From hence he went to the parson of East Chinock, and told him that he belonged to a man-of-war, in which his brother was lieutenant. Being then about dinner time, the parson asked if he could eat sea provisions, such as pork and peas, which he readily accepting of, they sat down together, and had a great deal of discourse about the lieutenant. Next he went to Madam Philips, of Montacute, where happened to be Parson Bower, of Martock, who asked him if he knew Bampfylde-Moore Carew? Sir, replied he, I am of Tintagel, in Cornwall, and know the Carews there very well, and have heard of the wanderer you speak of, who, I'm told, is a great dog stealer, but know not what has become of him; for some say he is hanged. God forbid he is hanged, cried the parson, upon account of his family; and after some other questions, he was relieved with sixpence. Leaving Montacute, he went forward to Yeovil, having appointed to meet his wife and daughter at the sign of the Boot, Sherborne, and from Yeovil to Squire Hellier's, at Leweston, who treated him very handsomely, and would have had him stay there all night, but he excused himself, being impatient to see his wife and daughter.

            As soon as he came to Sherborne, he went to his usual quarters, the sign of the Boot, where he inquired for his wife and daughter; but how was he thunder-struck, when he was told they were in hold, at Webb's the bailiff! He inquired for what reason, and was informed, that four officers had been walking all through the town to take up all strangers, such as chimney-sweepers, tinkers, pedlars, and the like. What could our hero do? he revolved it over and over in his mind, and at last determined to go to Webb's, resolving either to free his wife and daughter, or else to share their fate. When he came there, he asked to see the prisoners, and demanded upon what account they had apprehended his wife, as she had neither stolen nor begged in the town: this occasioned high words, and at last ended in blows. Long did our hero maintain an unequal fight with great valour. At length, being overpowered with numbers, he fell, but not till his assailants had felt the force of his arms. He was kept in safe custody that night, and the next morning taken, with the rest of the prisoners, before Thomas Medlycott, Esq., at Milbourn Port, where they were all examined, and all maintained their professions to be extremely useful. The chimney-sweeper alleged, he preserved houses from taking fire, whereby he saved whole towns, and consequently was a useful member to his country. The tinker harangued on the usefulness of kettles, brass pans, frying-pans, &c., and of consequence, what use he was of to the public: and our hero declared he was the famous Bampfylde-Moore Carew, and had served his king and country both by sea and land.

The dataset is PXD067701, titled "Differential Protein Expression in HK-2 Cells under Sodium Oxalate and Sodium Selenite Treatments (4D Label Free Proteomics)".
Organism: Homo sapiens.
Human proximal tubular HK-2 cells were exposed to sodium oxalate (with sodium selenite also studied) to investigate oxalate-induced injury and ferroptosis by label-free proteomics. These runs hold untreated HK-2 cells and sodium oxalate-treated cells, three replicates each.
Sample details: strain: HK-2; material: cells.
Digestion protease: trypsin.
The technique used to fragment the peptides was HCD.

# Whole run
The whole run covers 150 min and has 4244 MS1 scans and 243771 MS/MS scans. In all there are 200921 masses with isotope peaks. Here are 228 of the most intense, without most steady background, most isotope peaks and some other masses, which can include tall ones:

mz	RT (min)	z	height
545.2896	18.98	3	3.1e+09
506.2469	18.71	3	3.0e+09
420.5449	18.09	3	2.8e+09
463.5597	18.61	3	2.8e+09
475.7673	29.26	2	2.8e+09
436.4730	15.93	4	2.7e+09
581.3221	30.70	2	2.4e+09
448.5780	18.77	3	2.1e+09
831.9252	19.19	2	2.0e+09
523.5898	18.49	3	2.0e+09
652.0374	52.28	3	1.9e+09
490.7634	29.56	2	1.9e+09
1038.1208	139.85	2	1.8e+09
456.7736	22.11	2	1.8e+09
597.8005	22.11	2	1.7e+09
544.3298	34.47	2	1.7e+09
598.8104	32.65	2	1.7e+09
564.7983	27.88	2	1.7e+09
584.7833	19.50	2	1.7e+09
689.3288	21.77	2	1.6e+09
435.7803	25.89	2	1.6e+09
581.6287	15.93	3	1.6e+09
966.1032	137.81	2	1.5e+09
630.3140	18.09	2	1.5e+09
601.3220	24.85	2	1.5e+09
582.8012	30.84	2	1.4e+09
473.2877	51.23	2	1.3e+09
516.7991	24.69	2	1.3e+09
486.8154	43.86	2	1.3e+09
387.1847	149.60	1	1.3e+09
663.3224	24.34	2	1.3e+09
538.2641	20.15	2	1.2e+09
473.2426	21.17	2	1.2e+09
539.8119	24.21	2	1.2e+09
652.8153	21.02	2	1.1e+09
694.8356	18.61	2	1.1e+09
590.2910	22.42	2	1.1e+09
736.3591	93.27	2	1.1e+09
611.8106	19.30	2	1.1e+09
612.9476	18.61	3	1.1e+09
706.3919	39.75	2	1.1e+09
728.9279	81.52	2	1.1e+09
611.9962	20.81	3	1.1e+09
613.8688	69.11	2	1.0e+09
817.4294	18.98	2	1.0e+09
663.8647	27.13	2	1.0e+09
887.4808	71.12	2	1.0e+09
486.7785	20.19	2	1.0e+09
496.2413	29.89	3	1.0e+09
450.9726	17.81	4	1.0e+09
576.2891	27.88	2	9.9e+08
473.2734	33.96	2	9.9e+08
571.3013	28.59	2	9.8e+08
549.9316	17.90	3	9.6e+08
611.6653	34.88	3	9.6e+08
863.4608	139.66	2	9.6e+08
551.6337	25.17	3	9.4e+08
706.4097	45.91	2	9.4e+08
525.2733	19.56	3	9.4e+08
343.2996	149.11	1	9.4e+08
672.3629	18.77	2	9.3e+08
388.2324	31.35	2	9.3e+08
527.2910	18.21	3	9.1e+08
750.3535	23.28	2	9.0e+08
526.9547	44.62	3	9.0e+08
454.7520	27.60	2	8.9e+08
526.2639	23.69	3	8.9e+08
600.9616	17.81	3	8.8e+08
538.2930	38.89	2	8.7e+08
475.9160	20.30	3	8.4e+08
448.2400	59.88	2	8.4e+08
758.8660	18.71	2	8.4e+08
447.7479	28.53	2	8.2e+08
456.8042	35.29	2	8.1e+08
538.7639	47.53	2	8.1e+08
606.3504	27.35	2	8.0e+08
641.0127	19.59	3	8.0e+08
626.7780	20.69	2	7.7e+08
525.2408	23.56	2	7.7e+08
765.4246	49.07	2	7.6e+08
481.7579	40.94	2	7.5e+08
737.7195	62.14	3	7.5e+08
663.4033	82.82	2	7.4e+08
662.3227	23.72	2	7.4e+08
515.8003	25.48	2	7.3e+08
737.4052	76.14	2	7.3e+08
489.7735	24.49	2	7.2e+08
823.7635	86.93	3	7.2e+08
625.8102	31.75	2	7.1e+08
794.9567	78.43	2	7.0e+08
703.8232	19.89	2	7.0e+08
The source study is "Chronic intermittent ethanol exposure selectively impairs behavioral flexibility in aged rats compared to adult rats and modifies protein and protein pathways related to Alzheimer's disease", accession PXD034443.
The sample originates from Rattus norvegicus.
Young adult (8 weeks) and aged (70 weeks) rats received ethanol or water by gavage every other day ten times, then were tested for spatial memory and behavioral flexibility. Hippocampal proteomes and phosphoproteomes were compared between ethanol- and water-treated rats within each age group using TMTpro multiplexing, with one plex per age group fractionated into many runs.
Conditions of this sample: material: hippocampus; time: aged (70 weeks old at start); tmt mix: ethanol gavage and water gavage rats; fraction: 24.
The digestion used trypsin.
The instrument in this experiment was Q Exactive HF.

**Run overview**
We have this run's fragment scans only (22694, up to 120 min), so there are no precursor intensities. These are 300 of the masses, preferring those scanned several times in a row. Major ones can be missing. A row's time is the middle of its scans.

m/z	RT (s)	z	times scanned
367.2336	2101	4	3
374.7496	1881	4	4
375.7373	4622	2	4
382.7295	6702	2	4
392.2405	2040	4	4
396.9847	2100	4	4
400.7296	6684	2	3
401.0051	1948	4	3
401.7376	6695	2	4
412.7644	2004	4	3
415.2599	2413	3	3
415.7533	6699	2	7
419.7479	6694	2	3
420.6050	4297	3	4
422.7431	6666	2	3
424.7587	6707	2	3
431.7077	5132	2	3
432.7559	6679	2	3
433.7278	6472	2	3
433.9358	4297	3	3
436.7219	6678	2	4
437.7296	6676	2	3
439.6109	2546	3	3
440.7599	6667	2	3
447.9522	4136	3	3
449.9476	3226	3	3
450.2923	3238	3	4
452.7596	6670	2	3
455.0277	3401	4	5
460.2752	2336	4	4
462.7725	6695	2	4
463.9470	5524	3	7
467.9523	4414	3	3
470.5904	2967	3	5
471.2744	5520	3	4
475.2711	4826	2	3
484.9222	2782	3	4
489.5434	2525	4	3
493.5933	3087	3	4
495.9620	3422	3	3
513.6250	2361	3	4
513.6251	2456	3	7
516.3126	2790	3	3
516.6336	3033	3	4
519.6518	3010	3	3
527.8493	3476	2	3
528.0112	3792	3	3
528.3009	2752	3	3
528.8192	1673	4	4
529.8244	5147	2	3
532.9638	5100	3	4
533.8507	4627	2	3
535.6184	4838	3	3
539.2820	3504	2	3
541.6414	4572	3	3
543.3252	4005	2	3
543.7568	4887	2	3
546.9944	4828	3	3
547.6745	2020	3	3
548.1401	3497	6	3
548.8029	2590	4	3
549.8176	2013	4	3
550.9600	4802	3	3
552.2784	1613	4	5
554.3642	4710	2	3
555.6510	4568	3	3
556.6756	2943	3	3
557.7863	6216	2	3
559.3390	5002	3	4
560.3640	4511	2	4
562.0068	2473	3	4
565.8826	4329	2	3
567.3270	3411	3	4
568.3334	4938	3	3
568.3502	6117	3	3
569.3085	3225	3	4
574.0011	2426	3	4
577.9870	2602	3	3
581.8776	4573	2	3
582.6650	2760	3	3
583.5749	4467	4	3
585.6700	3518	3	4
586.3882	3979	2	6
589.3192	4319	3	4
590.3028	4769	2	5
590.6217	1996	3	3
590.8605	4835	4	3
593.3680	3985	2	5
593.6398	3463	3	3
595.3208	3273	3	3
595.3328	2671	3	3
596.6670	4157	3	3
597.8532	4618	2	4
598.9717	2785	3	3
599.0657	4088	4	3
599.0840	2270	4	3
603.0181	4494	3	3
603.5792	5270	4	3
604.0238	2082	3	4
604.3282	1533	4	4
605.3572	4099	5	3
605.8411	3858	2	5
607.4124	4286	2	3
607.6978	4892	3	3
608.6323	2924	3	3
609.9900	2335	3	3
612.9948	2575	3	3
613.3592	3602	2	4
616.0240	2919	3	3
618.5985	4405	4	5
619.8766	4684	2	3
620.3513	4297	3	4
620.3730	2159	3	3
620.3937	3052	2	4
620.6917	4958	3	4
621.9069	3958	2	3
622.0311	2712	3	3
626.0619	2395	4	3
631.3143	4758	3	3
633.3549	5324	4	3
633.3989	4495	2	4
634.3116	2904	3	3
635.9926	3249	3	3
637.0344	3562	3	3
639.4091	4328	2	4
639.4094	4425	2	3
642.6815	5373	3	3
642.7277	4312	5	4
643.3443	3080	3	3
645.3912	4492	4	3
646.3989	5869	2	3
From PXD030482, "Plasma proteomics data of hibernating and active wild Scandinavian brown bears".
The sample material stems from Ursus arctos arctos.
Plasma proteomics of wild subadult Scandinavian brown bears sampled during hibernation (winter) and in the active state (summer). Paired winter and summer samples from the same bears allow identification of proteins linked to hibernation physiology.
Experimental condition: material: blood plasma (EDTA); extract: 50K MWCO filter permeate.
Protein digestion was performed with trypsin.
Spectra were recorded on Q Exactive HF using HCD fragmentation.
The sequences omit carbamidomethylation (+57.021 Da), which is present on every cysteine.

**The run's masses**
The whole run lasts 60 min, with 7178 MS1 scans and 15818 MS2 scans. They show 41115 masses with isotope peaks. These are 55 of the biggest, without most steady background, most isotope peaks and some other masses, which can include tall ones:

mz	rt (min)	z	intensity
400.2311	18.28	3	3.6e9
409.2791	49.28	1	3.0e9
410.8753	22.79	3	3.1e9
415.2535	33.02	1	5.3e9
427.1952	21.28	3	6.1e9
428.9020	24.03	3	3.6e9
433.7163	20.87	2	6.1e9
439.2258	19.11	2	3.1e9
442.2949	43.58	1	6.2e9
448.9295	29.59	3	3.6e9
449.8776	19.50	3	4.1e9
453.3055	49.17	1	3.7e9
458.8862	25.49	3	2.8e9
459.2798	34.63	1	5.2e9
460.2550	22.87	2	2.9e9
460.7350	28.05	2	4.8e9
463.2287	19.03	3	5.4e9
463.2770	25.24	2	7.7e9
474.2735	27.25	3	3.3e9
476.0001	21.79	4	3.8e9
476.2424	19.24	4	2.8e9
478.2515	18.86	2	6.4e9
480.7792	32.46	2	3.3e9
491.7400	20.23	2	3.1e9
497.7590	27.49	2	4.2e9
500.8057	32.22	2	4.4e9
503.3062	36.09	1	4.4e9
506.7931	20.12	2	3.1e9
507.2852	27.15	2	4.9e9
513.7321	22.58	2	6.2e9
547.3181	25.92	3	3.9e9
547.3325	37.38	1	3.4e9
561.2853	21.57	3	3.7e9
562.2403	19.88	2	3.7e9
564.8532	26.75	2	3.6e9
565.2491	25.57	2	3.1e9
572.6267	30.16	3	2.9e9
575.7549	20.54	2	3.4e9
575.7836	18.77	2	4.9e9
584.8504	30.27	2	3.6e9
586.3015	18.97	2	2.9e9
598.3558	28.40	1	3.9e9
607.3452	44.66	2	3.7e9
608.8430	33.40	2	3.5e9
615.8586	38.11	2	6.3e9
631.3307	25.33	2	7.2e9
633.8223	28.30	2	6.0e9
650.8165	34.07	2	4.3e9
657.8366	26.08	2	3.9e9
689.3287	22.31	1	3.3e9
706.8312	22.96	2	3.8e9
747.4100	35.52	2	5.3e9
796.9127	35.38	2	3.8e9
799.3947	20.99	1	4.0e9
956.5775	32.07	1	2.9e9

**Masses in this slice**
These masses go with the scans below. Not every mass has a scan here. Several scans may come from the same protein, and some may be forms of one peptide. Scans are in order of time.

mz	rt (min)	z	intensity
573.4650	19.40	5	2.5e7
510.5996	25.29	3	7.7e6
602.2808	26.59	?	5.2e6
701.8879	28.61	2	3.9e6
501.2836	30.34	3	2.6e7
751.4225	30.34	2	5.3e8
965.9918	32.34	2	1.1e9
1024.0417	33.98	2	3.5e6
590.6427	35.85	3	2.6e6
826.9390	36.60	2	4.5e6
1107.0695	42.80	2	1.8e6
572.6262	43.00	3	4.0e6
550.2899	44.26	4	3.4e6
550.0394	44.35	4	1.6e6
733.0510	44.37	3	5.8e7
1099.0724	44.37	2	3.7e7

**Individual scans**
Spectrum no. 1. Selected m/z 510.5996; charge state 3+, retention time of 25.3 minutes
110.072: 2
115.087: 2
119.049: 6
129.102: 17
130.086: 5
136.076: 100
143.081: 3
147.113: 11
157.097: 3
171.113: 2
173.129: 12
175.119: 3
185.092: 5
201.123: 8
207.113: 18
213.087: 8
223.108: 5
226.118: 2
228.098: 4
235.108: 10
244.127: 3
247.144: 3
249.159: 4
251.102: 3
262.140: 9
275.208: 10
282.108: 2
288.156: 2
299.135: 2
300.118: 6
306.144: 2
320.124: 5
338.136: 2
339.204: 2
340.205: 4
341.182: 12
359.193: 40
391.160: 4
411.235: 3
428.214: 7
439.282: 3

The justice thought proper to send these useful men to their respective parishes, at the public expense: accordingly Mr. Carew, with his wife and daughter, were ordered to Bickley, in Devonshire. The Sherborne people waited upon them to Yeovil, where they were delivered to the care of the chief magistrate. The next day, horses being provided, they set out for Thomas Proctor's, Esq., at Cocker: but, he refusing to sign the pass, they proceeded to Axminster, where the magistrate refused to receive them, on account of the pass not being signed; upon which they would have left Mr. Carew, but he insisted upon being accommodated to the end of his journey, they therefore adjourned to Mr. Tucker's, about two miles from Axminster, who asked him if he had a mind to have his attendants dismissed, or chose to have their company to Bickley; and he replying that he did not choose to have them dismissed, Mr. Tucker signed the warrant, and our hero, with his wife and daughter, rode all the way very triumphantly into Bickley, where, as soon as they arrived, the bells were set a ringing, and the greatest joy spread through all the place.